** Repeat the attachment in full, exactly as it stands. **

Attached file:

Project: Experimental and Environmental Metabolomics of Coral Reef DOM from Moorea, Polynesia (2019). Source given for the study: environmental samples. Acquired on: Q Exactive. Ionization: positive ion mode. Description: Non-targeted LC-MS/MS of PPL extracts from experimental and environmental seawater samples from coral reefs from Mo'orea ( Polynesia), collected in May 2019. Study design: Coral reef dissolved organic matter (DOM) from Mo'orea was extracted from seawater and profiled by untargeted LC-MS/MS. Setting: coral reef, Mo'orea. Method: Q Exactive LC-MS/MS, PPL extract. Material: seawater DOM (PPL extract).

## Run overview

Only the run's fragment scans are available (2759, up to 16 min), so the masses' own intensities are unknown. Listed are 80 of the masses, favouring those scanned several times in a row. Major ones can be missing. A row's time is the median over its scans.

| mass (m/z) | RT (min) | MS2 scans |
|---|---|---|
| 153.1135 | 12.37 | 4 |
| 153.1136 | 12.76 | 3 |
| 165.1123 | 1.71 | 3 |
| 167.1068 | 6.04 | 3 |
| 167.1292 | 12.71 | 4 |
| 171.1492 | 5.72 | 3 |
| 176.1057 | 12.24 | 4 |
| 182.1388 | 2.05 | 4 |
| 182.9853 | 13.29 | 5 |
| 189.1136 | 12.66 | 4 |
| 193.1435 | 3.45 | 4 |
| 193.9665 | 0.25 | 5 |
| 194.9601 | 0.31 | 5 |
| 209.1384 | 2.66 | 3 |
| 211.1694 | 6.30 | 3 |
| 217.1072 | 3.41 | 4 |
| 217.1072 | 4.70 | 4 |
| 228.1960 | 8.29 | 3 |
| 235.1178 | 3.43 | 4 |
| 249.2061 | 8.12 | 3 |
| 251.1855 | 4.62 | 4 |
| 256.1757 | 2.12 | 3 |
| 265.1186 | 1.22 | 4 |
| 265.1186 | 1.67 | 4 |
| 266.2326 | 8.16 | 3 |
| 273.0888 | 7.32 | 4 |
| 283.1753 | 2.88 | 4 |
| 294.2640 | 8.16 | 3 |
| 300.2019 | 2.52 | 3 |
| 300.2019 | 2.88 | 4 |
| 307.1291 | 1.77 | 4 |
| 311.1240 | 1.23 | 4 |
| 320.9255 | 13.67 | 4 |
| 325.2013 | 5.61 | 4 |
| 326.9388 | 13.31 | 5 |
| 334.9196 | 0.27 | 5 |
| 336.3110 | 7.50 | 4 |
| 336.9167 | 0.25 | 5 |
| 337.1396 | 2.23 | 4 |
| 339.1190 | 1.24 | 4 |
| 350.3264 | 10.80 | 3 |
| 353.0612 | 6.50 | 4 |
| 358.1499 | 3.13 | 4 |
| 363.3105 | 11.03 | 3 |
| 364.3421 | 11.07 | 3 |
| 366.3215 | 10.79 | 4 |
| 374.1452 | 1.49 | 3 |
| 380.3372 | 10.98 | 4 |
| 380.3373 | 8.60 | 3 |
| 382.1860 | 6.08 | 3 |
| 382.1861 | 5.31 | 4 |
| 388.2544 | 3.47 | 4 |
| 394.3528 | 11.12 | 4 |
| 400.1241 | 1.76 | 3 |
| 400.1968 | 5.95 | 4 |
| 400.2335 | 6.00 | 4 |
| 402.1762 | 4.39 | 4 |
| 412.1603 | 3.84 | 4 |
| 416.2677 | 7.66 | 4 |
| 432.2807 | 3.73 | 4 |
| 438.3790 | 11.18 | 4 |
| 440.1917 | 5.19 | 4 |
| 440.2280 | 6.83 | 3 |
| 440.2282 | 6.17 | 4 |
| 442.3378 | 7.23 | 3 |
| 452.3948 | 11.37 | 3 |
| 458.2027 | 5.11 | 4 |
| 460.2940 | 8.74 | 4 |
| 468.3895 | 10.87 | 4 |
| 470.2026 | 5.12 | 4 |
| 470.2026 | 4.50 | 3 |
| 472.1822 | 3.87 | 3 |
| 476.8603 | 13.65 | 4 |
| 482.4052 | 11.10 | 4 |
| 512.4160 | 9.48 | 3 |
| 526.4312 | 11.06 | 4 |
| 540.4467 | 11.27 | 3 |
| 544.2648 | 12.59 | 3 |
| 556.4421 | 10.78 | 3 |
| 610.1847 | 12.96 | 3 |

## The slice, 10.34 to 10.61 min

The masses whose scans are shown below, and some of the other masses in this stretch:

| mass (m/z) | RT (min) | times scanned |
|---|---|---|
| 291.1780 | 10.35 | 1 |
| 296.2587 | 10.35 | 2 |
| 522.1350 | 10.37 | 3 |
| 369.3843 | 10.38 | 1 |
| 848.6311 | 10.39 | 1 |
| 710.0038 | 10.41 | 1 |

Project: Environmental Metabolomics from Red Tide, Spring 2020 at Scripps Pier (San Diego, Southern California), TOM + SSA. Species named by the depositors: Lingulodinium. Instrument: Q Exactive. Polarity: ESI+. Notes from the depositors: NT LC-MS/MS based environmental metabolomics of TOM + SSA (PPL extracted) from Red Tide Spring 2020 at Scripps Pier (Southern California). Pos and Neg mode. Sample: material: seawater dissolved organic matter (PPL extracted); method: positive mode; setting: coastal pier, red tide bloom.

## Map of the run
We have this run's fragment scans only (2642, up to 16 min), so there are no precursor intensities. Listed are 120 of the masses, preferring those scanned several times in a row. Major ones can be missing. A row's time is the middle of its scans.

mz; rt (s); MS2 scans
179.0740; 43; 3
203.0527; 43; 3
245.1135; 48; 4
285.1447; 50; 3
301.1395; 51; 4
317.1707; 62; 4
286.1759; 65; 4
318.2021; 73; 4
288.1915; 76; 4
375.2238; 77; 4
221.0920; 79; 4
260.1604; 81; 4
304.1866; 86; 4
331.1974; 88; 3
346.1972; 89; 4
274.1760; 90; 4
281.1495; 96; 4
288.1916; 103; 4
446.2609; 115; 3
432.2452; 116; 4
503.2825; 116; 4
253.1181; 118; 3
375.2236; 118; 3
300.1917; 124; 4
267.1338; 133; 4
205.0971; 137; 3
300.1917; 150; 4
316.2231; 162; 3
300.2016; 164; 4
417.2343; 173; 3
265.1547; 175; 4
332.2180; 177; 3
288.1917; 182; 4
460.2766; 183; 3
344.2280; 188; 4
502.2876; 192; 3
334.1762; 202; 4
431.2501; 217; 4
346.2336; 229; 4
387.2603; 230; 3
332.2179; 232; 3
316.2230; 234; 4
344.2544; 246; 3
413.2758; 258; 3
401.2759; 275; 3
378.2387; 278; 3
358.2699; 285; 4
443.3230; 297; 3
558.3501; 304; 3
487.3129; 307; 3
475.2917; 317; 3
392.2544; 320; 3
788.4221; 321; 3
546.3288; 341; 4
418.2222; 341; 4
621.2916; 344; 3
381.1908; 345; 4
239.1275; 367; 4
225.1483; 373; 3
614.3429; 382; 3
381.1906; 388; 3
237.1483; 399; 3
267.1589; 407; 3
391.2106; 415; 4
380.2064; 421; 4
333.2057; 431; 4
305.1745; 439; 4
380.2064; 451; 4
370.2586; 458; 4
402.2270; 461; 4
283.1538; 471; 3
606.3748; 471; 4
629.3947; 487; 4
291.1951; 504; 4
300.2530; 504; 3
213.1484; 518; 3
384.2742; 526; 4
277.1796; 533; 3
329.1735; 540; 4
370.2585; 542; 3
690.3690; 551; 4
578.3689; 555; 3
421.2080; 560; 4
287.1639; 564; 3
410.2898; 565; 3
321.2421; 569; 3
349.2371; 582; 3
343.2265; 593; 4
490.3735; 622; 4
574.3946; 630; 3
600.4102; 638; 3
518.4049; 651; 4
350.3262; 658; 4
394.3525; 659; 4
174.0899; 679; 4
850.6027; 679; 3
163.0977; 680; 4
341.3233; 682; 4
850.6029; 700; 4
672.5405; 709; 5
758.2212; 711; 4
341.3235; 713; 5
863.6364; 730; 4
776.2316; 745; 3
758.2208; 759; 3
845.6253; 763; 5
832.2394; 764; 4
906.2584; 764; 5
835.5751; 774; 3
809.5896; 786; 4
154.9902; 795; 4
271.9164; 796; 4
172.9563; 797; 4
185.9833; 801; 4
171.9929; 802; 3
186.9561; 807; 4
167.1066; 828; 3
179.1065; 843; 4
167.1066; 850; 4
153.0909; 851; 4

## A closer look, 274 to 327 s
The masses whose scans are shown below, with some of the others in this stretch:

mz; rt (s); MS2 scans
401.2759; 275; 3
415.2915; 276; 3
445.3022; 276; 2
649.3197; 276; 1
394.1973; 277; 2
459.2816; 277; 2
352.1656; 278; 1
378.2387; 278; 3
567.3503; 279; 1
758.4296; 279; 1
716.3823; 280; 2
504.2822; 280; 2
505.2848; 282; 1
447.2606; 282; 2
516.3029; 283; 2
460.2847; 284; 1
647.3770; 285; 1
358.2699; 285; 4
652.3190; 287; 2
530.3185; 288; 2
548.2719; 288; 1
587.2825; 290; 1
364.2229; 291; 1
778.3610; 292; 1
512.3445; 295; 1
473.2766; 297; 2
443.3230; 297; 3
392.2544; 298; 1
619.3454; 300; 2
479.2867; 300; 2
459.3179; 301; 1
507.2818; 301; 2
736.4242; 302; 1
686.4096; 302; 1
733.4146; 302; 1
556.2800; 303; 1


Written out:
Project: Experimental and Environmental Metabolomics of Coral Reef DOM from Moorea, Polynesia (2019). Source given for the study: environmental samples. Acquired on: Q Exactive. Ionization: positive ion mode. Description: Non-targeted LC-MS/MS of PPL extracts from experimental and environmental seawater samples from coral reefs from Mo'orea ( Polynesia), collected in May 2019. Study design: Coral reef dissolved organic matter (DOM) from Mo'orea was extracted from seawater and profiled by untargeted LC-MS/MS. Setting: coral reef, Mo'orea. Method: Q Exactive LC-MS/MS, PPL extract. Material: seawater DOM (PPL extract).

## Run overview

Only the run's fragment scans are available (2759, up to 16 min), so the masses' own intensities are unknown. Listed are 80 of the masses, favouring those scanned several times in a row. Major ones can be missing. A row's time is the median over its scans.

| mass (m/z) | RT (min) | MS2 scans |
|---|---|---|
| 153.1135 | 12.37 | 4 |
| 153.1136 | 12.76 | 3 |
| 165.1123 | 1.71 | 3 |
| 167.1068 | 6.04 | 3 |
| 167.1292 | 12.71 | 4 |
| 171.1492 | 5.72 | 3 |
| 176.1057 | 12.24 | 4 |
| 182.1388 | 2.05 | 4 |
| 182.9853 | 13.29 | 5 |
| 189.1136 | 12.66 | 4 |
| 193.1435 | 3.45 | 4 |
| 193.9665 | 0.25 | 5 |
| 194.9601 | 0.31 | 5 |
| 209.1384 | 2.66 | 3 |
| 211.1694 | 6.30 | 3 |
| 217.1072 | 3.41 | 4 |
| 217.1072 | 4.70 | 4 |
| 228.1960 | 8.29 | 3 |
| 235.1178 | 3.43 | 4 |
| 249.2061 | 8.12 | 3 |
| 251.1855 | 4.62 | 4 |
| 256.1757 | 2.12 | 3 |
| 265.1186 | 1.22 | 4 |
| 265.1186 | 1.67 | 4 |
| 266.2326 | 8.16 | 3 |
| 273.0888 | 7.32 | 4 |
| 283.1753 | 2.88 | 4 |
| 294.2640 | 8.16 | 3 |
| 300.2019 | 2.52 | 3 |
| 300.2019 | 2.88 | 4 |
| 307.1291 | 1.77 | 4 |
| 311.1240 | 1.23 | 4 |
| 320.9255 | 13.67 | 4 |
| 325.2013 | 5.61 | 4 |
| 326.9388 | 13.31 | 5 |
| 334.9196 | 0.27 | 5 |
| 336.3110 | 7.50 | 4 |
| 336.9167 | 0.25 | 5 |
| 337.1396 | 2.23 | 4 |
| 339.1190 | 1.24 | 4 |
| 350.3264 | 10.80 | 3 |
| 353.0612 | 6.50 | 4 |
| 358.1499 | 3.13 | 4 |
| 363.3105 | 11.03 | 3 |
| 364.3421 | 11.07 | 3 |
| 366.3215 | 10.79 | 4 |
| 374.1452 | 1.49 | 3 |
| 380.3372 | 10.98 | 4 |
| 380.3373 | 8.60 | 3 |
| 382.1860 | 6.08 | 3 |
| 382.1861 | 5.31 | 4 |
| 388.2544 | 3.47 | 4 |
| 394.3528 | 11.12 | 4 |
| 400.1241 | 1.76 | 3 |
| 400.1968 | 5.95 | 4 |
| 400.2335 | 6.00 | 4 |
| 402.1762 | 4.39 | 4 |
| 412.1603 | 3.84 | 4 |
| 416.2677 | 7.66 | 4 |
| 432.2807 | 3.73 | 4 |
| 438.3790 | 11.18 | 4 |
| 440.1917 | 5.19 | 4 |
| 440.2280 | 6.83 | 3 |
| 440.2282 | 6.17 | 4 |
| 442.3378 | 7.23 | 3 |
| 452.3948 | 11.37 | 3 |
| 458.2027 | 5.11 | 4 |
| 460.2940 | 8.74 | 4 |
| 468.3895 | 10.87 | 4 |
| 470.2026 | 5.12 | 4 |
| 470.2026 | 4.50 | 3 |
| 472.1822 | 3.87 | 3 |
| 476.8603 | 13.65 | 4 |
| 482.4052 | 11.10 | 4 |
| 512.4160 | 9.48 | 3 |
| 526.4312 | 11.06 | 4 |
| 540.4467 | 11.27 | 3 |
| 544.2648 | 12.59 | 3 |
| 556.4421 | 10.78 | 3 |
| 610.1847 | 12.96 | 3 |

## The slice, 10.34 to 10.61 min

The masses whose scans are shown below, and some of the other masses in this stretch:

| mass (m/z) | RT (min) | times scanned |
|---|---|---|
| 291.1780 | 10.35 | 1 |
| 296.2587 | 10.35 | 2 |
| 522.1350 | 10.37 | 3 |
| 369.3843 | 10.38 | 1 |
| 848.6311 | 10.39 | 1 |
| 710.0038 | 10.41 | 1 |

Project: Environmental Metabolomics from Red Tide, Spring 2020 at Scripps Pier (San Diego, Southern California), TOM + SSA. Species named by the depositors: Lingulodinium. Instrument: Q Exactive. Polarity: ESI+. Notes from the depositors: NT LC-MS/MS based environmental metabolomics of TOM + SSA (PPL extracted) from Red Tide Spring 2020 at Scripps Pier (Southern California). Pos and Neg mode. Sample: material: seawater dissolved organic matter (PPL extracted); method: positive mode; setting: coastal pier, red tide bloom.

## Map of the run
We have this run's fragment scans only (2642, up to 16 min), so there are no precursor intensities. Listed are 120 of the masses, preferring those scanned several times in a row. Major ones can be missing. A row's time is the middle of its scans.

mz; rt (s); MS2 scans
179.0740; 43; 3
203.0527; 43; 3
245.1135; 48; 4
285.1447; 50; 3
301.1395; 51; 4
317.1707; 62; 4
286.1759; 65; 4
318.2021; 73; 4
288.1915; 76; 4
375.2238; 77; 4
221.0920; 79; 4
260.1604; 81; 4
304.1866; 86; 4
331.1974; 88; 3
346.1972; 89; 4
274.1760; 90; 4
281.1495; 96; 4
288.1916; 103; 4
446.2609; 115; 3
432.2452; 116; 4
503.2825; 116; 4
253.1181; 118; 3
375.2236; 118; 3
300.1917; 124; 4
267.1338; 133; 4
205.0971; 137; 3
300.1917; 150; 4
316.2231; 162; 3
300.2016; 164; 4
417.2343; 173; 3
265.1547; 175; 4
332.2180; 177; 3
288.1917; 182; 4
460.2766; 183; 3
344.2280; 188; 4
502.2876; 192; 3
334.1762; 202; 4
431.2501; 217; 4
346.2336; 229; 4
387.2603; 230; 3
332.2179; 232; 3
316.2230; 234; 4
344.2544; 246; 3
413.2758; 258; 3
401.2759; 275; 3
378.2387; 278; 3
358.2699; 285; 4
443.3230; 297; 3
558.3501; 304; 3
487.3129; 307; 3
475.2917; 317; 3
392.2544; 320; 3
788.4221; 321; 3
546.3288; 341; 4
418.2222; 341; 4
621.2916; 344; 3
381.1908; 345; 4
239.1275; 367; 4
225.1483; 373; 3
614.3429; 382; 3
381.1906; 388; 3
237.1483; 399; 3
267.1589; 407; 3
391.2106; 415; 4
380.2064; 421; 4
333.2057; 431; 4
305.1745; 439; 4
380.2064; 451; 4
370.2586; 458; 4
402.2270; 461; 4
283.1538; 471; 3
606.3748; 471; 4
629.3947; 487; 4
291.1951; 504; 4
300.2530; 504; 3
213.1484; 518; 3
384.2742; 526; 4
277.1796; 533; 3
329.1735; 540; 4
370.2585; 542; 3
690.3690; 551; 4
578.3689; 555; 3
421.2080; 560; 4
287.1639; 564; 3
410.2898; 565; 3
321.2421; 569; 3
349.2371; 582; 3
343.2265; 593; 4
490.3735; 622; 4
574.3946; 630; 3
600.4102; 638; 3
518.4049; 651; 4
350.3262; 658; 4
394.3525; 659; 4
174.0899; 679; 4
850.6027; 679; 3
163.0977; 680; 4
341.3233; 682; 4
850.6029; 700; 4
672.5405; 709; 5
758.2212; 711; 4
341.3235; 713; 5
863.6364; 730; 4
776.2316; 745; 3
758.2208; 759; 3
845.6253; 763; 5
832.2394; 764; 4
906.2584; 764; 5
835.5751; 774; 3
809.5896; 786; 4
154.9902; 795; 4
271.9164; 796; 4
172.9563; 797; 4
185.9833; 801; 4
171.9929; 802; 3
186.9561; 807; 4
167.1066; 828; 3
179.1065; 843; 4
167.1066; 850; 4
153.0909; 851; 4

## A closer look, 274 to 327 s
The masses whose scans are shown below, with some of the others in this stretch:

mz; rt (s); MS2 scans
401.2759; 275; 3
415.2915; 276; 3
445.3022; 276; 2
649.3197; 276; 1
394.1973; 277; 2
459.2816; 277; 2
352.1656; 278; 1
378.2387; 278; 3
567.3503; 279; 1
758.4296; 279; 1
716.3823; 280; 2
504.2822; 280; 2
505.2848; 282; 1
447.2606; 282; 2
516.3029; 283; 2
460.2847; 284; 1
647.3770; 285; 1
358.2699; 285; 4
652.3190; 287; 2
530.3185; 288; 2
548.2719; 288; 1
587.2825; 290; 1
364.2229; 291; 1
778.3610; 292; 1
512.3445; 295; 1
473.2766; 297; 2
443.3230; 297; 3
392.2544; 298; 1
619.3454; 300; 2
479.2867; 300; 2
459.3179; 301; 1
507.2818; 301; 2
736.4242; 302; 1
686.4096; 302; 1
733.4146; 302; 1
556.2800; 303; 1